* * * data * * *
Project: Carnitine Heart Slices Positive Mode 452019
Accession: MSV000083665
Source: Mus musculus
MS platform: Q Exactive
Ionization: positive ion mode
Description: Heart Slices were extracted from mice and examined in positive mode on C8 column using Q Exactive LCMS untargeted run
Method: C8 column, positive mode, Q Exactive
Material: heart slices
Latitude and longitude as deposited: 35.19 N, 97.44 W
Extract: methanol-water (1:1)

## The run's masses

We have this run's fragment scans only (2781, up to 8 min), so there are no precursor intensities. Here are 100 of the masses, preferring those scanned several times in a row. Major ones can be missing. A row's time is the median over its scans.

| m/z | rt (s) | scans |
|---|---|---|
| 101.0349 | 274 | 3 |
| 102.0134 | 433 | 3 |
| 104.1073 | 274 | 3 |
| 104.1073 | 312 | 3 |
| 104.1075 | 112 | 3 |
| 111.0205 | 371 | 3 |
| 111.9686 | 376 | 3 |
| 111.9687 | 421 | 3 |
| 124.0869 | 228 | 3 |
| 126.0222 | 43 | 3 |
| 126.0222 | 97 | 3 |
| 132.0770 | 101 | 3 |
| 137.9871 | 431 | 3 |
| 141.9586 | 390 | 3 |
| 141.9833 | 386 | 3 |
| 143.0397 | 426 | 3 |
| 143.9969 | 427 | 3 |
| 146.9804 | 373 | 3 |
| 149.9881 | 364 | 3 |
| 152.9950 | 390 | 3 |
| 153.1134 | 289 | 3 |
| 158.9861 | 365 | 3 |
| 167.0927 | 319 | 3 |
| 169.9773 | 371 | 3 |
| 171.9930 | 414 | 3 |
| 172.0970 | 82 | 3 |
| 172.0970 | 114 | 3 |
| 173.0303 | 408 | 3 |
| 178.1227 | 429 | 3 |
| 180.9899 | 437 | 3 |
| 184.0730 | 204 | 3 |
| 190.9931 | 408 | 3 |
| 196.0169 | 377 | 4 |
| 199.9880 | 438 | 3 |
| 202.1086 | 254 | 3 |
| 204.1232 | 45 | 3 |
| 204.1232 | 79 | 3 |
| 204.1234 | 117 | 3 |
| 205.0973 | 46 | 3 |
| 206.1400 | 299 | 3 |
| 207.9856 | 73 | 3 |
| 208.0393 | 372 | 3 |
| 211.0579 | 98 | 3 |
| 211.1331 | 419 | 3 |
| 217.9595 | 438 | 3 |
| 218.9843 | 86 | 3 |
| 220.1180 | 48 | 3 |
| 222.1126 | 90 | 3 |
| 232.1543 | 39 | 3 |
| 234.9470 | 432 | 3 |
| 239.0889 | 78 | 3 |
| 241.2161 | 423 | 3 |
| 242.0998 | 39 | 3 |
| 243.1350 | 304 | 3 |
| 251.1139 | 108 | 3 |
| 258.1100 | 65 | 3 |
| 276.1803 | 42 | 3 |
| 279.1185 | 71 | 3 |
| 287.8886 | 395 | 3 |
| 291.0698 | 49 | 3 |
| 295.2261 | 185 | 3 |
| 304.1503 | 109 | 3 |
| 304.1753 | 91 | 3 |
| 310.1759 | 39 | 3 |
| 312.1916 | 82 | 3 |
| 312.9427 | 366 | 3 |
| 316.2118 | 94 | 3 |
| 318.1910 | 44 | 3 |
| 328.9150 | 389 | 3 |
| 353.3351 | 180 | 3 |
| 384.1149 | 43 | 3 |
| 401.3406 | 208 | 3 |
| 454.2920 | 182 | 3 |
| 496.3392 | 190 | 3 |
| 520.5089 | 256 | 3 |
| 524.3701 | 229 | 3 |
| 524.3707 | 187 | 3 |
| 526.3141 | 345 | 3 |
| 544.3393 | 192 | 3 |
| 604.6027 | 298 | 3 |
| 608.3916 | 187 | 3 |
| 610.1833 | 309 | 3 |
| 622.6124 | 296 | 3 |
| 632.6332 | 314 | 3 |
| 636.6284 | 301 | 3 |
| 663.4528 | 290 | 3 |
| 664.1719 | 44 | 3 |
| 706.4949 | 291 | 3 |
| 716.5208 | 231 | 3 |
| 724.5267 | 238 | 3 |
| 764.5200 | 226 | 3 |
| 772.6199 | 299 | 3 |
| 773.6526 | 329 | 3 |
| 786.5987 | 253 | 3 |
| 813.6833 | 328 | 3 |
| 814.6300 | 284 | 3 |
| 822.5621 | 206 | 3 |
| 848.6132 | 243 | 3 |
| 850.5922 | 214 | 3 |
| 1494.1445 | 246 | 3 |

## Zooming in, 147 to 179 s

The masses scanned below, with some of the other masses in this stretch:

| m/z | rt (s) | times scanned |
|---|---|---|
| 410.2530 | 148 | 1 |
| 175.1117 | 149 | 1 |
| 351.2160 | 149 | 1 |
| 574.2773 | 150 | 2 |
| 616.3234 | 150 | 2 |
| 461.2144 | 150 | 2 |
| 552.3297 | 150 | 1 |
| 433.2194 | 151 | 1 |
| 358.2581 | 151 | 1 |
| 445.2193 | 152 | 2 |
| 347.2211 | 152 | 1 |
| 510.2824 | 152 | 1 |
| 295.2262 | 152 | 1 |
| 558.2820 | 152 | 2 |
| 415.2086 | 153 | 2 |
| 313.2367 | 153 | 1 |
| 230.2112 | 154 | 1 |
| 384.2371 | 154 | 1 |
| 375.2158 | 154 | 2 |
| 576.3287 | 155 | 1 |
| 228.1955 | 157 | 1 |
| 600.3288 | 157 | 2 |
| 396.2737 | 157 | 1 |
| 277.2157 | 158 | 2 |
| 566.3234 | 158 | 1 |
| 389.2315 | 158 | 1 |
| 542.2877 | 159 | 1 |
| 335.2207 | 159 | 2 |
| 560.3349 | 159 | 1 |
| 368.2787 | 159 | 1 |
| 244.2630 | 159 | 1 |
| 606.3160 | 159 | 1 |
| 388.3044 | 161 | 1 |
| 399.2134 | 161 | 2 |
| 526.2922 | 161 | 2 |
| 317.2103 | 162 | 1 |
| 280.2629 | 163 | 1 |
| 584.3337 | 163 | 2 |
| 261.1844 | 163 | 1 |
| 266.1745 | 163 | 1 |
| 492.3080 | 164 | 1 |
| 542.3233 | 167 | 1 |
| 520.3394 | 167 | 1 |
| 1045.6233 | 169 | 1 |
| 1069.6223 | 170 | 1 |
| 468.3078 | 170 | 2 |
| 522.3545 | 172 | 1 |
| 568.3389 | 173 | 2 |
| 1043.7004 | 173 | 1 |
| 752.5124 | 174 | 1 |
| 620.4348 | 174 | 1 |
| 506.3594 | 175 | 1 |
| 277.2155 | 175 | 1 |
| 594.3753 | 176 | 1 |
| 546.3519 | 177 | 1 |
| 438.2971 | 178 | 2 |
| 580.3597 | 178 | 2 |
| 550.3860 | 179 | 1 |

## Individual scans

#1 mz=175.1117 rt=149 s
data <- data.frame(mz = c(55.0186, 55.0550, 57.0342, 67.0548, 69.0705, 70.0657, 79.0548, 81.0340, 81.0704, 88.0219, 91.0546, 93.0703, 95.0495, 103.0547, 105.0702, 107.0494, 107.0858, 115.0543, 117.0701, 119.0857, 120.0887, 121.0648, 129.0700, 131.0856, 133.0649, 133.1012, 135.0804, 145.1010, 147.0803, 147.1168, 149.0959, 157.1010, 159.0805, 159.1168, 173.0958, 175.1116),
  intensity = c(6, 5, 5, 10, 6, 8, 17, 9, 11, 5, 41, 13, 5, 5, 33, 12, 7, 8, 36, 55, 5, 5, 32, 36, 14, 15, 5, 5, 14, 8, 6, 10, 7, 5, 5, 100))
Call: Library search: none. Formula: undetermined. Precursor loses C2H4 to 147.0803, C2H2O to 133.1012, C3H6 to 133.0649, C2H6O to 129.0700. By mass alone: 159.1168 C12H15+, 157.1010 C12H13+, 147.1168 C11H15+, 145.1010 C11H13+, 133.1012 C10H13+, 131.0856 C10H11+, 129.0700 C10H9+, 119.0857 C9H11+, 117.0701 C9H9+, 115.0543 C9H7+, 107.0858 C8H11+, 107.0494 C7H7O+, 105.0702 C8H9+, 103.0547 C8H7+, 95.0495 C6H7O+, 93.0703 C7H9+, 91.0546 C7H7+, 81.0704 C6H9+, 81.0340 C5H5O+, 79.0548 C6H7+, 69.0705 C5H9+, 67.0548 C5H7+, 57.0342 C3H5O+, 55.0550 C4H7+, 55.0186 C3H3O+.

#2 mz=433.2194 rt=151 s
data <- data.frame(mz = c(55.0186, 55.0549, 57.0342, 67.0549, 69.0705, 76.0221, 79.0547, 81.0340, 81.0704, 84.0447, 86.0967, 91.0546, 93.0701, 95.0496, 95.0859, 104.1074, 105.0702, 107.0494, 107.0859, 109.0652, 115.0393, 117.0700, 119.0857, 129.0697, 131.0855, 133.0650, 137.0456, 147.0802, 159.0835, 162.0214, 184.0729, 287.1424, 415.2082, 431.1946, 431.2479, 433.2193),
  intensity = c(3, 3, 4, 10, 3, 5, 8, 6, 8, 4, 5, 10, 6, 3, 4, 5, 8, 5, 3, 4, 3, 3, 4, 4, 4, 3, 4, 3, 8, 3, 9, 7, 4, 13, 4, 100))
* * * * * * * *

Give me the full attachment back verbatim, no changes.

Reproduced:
Project: Carnitine Heart Slices Positive Mode 452019
Accession: MSV000083665
Source: Mus musculus
MS platform: Q Exactive
Ionization: positive ion mode
Description: Heart Slices were extracted from mice and examined in positive mode on C8 column using Q Exactive LCMS untargeted run
Method: C8 column, positive mode, Q Exactive
Material: heart slices
Latitude and longitude as deposited: 35.19 N, 97.44 W
Extract: methanol-water (1:1)

## The run's masses

We have this run's fragment scans only (2781, up to 8 min), so there are no precursor intensities. Here are 100 of the masses, preferring those scanned several times in a row. Major ones can be missing. A row's time is the median over its scans.

| m/z | rt (s) | scans |
|---|---|---|
| 101.0349 | 274 | 3 |
| 102.0134 | 433 | 3 |
| 104.1073 | 274 | 3 |
| 104.1073 | 312 | 3 |
| 104.1075 | 112 | 3 |
| 111.0205 | 371 | 3 |
| 111.9686 | 376 | 3 |
| 111.9687 | 421 | 3 |
| 124.0869 | 228 | 3 |
| 126.0222 | 43 | 3 |
| 126.0222 | 97 | 3 |
| 132.0770 | 101 | 3 |
| 137.9871 | 431 | 3 |
| 141.9586 | 390 | 3 |
| 141.9833 | 386 | 3 |
| 143.0397 | 426 | 3 |
| 143.9969 | 427 | 3 |
| 146.9804 | 373 | 3 |
| 149.9881 | 364 | 3 |
| 152.9950 | 390 | 3 |
| 153.1134 | 289 | 3 |
| 158.9861 | 365 | 3 |
| 167.0927 | 319 | 3 |
| 169.9773 | 371 | 3 |
| 171.9930 | 414 | 3 |
| 172.0970 | 82 | 3 |
| 172.0970 | 114 | 3 |
| 173.0303 | 408 | 3 |
| 178.1227 | 429 | 3 |
| 180.9899 | 437 | 3 |
| 184.0730 | 204 | 3 |
| 190.9931 | 408 | 3 |
| 196.0169 | 377 | 4 |
| 199.9880 | 438 | 3 |
| 202.1086 | 254 | 3 |
| 204.1232 | 45 | 3 |
| 204.1232 | 79 | 3 |
| 204.1234 | 117 | 3 |
| 205.0973 | 46 | 3 |
| 206.1400 | 299 | 3 |
| 207.9856 | 73 | 3 |
| 208.0393 | 372 | 3 |
| 211.0579 | 98 | 3 |
| 211.1331 | 419 | 3 |
| 217.9595 | 438 | 3 |
| 218.9843 | 86 | 3 |
| 220.1180 | 48 | 3 |
| 222.1126 | 90 | 3 |
| 232.1543 | 39 | 3 |
| 234.9470 | 432 | 3 |
| 239.0889 | 78 | 3 |
| 241.2161 | 423 | 3 |
| 242.0998 | 39 | 3 |
| 243.1350 | 304 | 3 |
| 251.1139 | 108 | 3 |
| 258.1100 | 65 | 3 |
| 276.1803 | 42 | 3 |
| 279.1185 | 71 | 3 |
| 287.8886 | 395 | 3 |
| 291.0698 | 49 | 3 |
| 295.2261 | 185 | 3 |
| 304.1503 | 109 | 3 |
| 304.1753 | 91 | 3 |
| 310.1759 | 39 | 3 |
| 312.1916 | 82 | 3 |
| 312.9427 | 366 | 3 |
| 316.2118 | 94 | 3 |
| 318.1910 | 44 | 3 |
| 328.9150 | 389 | 3 |
| 353.3351 | 180 | 3 |
| 384.1149 | 43 | 3 |
| 401.3406 | 208 | 3 |
| 454.2920 | 182 | 3 |
| 496.3392 | 190 | 3 |
| 520.5089 | 256 | 3 |
| 524.3701 | 229 | 3 |
| 524.3707 | 187 | 3 |
| 526.3141 | 345 | 3 |
| 544.3393 | 192 | 3 |
| 604.6027 | 298 | 3 |
| 608.3916 | 187 | 3 |
| 610.1833 | 309 | 3 |
| 622.6124 | 296 | 3 |
| 632.6332 | 314 | 3 |
| 636.6284 | 301 | 3 |
| 663.4528 | 290 | 3 |
| 664.1719 | 44 | 3 |
| 706.4949 | 291 | 3 |
| 716.5208 | 231 | 3 |
| 724.5267 | 238 | 3 |
| 764.5200 | 226 | 3 |
| 772.6199 | 299 | 3 |
| 773.6526 | 329 | 3 |
| 786.5987 | 253 | 3 |
| 813.6833 | 328 | 3 |
| 814.6300 | 284 | 3 |
| 822.5621 | 206 | 3 |
| 848.6132 | 243 | 3 |
| 850.5922 | 214 | 3 |
| 1494.1445 | 246 | 3 |

## Zooming in, 147 to 179 s

The masses scanned below, with some of the other masses in this stretch:

| m/z | rt (s) | times scanned |
|---|---|---|
| 410.2530 | 148 | 1 |
| 175.1117 | 149 | 1 |
| 351.2160 | 149 | 1 |
| 574.2773 | 150 | 2 |
| 616.3234 | 150 | 2 |
| 461.2144 | 150 | 2 |
| 552.3297 | 150 | 1 |
| 433.2194 | 151 | 1 |
| 358.2581 | 151 | 1 |
| 445.2193 | 152 | 2 |
| 347.2211 | 152 | 1 |
| 510.2824 | 152 | 1 |
| 295.2262 | 152 | 1 |
| 558.2820 | 152 | 2 |
| 415.2086 | 153 | 2 |
| 313.2367 | 153 | 1 |
| 230.2112 | 154 | 1 |
| 384.2371 | 154 | 1 |
| 375.2158 | 154 | 2 |
| 576.3287 | 155 | 1 |
| 228.1955 | 157 | 1 |
| 600.3288 | 157 | 2 |
| 396.2737 | 157 | 1 |
| 277.2157 | 158 | 2 |
| 566.3234 | 158 | 1 |
| 389.2315 | 158 | 1 |
| 542.2877 | 159 | 1 |
| 335.2207 | 159 | 2 |
| 560.3349 | 159 | 1 |
| 368.2787 | 159 | 1 |
| 244.2630 | 159 | 1 |
| 606.3160 | 159 | 1 |
| 388.3044 | 161 | 1 |
| 399.2134 | 161 | 2 |
| 526.2922 | 161 | 2 |
| 317.2103 | 162 | 1 |
| 280.2629 | 163 | 1 |
| 584.3337 | 163 | 2 |
| 261.1844 | 163 | 1 |
| 266.1745 | 163 | 1 |
| 492.3080 | 164 | 1 |
| 542.3233 | 167 | 1 |
| 520.3394 | 167 | 1 |
| 1045.6233 | 169 | 1 |
| 1069.6223 | 170 | 1 |
| 468.3078 | 170 | 2 |
| 522.3545 | 172 | 1 |
| 568.3389 | 173 | 2 |
| 1043.7004 | 173 | 1 |
| 752.5124 | 174 | 1 |
| 620.4348 | 174 | 1 |
| 506.3594 | 175 | 1 |
| 277.2155 | 175 | 1 |
| 594.3753 | 176 | 1 |
| 546.3519 | 177 | 1 |
| 438.2971 | 178 | 2 |
| 580.3597 | 178 | 2 |
| 550.3860 | 179 | 1 |

## Individual scans

#1 mz=175.1117 rt=149 s
data <- data.frame(mz = c(55.0186, 55.0550, 57.0342, 67.0548, 69.0705, 70.0657, 79.0548, 81.0340, 81.0704, 88.0219, 91.0546, 93.0703, 95.0495, 103.0547, 105.0702, 107.0494, 107.0858, 115.0543, 117.0701, 119.0857, 120.0887, 121.0648, 129.0700, 131.0856, 133.0649, 133.1012, 135.0804, 145.1010, 147.0803, 147.1168, 149.0959, 157.1010, 159.0805, 159.1168, 173.0958, 175.1116),
  intensity = c(6, 5, 5, 10, 6, 8, 17, 9, 11, 5, 41, 13, 5, 5, 33, 12, 7, 8, 36, 55, 5, 5, 32, 36, 14, 15, 5, 5, 14, 8, 6, 10, 7, 5, 5, 100))
Call: Library search: none. Formula: undetermined. Precursor loses C2H4 to 147.0803, C2H2O to 133.1012, C3H6 to 133.0649, C2H6O to 129.0700. By mass alone: 159.1168 C12H15+, 157.1010 C12H13+, 147.1168 C11H15+, 145.1010 C11H13+, 133.1012 C10H13+, 131.0856 C10H11+, 129.0700 C10H9+, 119.0857 C9H11+, 117.0701 C9H9+, 115.0543 C9H7+, 107.0858 C8H11+, 107.0494 C7H7O+, 105.0702 C8H9+, 103.0547 C8H7+, 95.0495 C6H7O+, 93.0703 C7H9+, 91.0546 C7H7+, 81.0704 C6H9+, 81.0340 C5H5O+, 79.0548 C6H7+, 69.0705 C5H9+, 67.0548 C5H7+, 57.0342 C3H5O+, 55.0550 C4H7+, 55.0186 C3H3O+.

#2 mz=433.2194 rt=151 s
data <- data.frame(mz = c(55.0186, 55.0549, 57.0342, 67.0549, 69.0705, 76.0221, 79.0547, 81.0340, 81.0704, 84.0447, 86.0967, 91.0546, 93.0701, 95.0496, 95.0859, 104.1074, 105.0702, 107.0494, 107.0859, 109.0652, 115.0393, 117.0700, 119.0857, 129.0697, 131.0855, 133.0650, 137.0456, 147.0802, 159.0835, 162.0214, 184.0729, 287.1424, 415.2082, 431.1946, 431.2479, 433.2193),
  intensity = c(3, 3, 4, 10, 3, 5, 8, 6, 8, 4, 5, 10, 6, 3, 4, 5, 8, 5, 3, 4, 3, 3, 4, 4, 4, 3, 4, 3, 8, 3, 9, 7, 4, 13, 4, 100))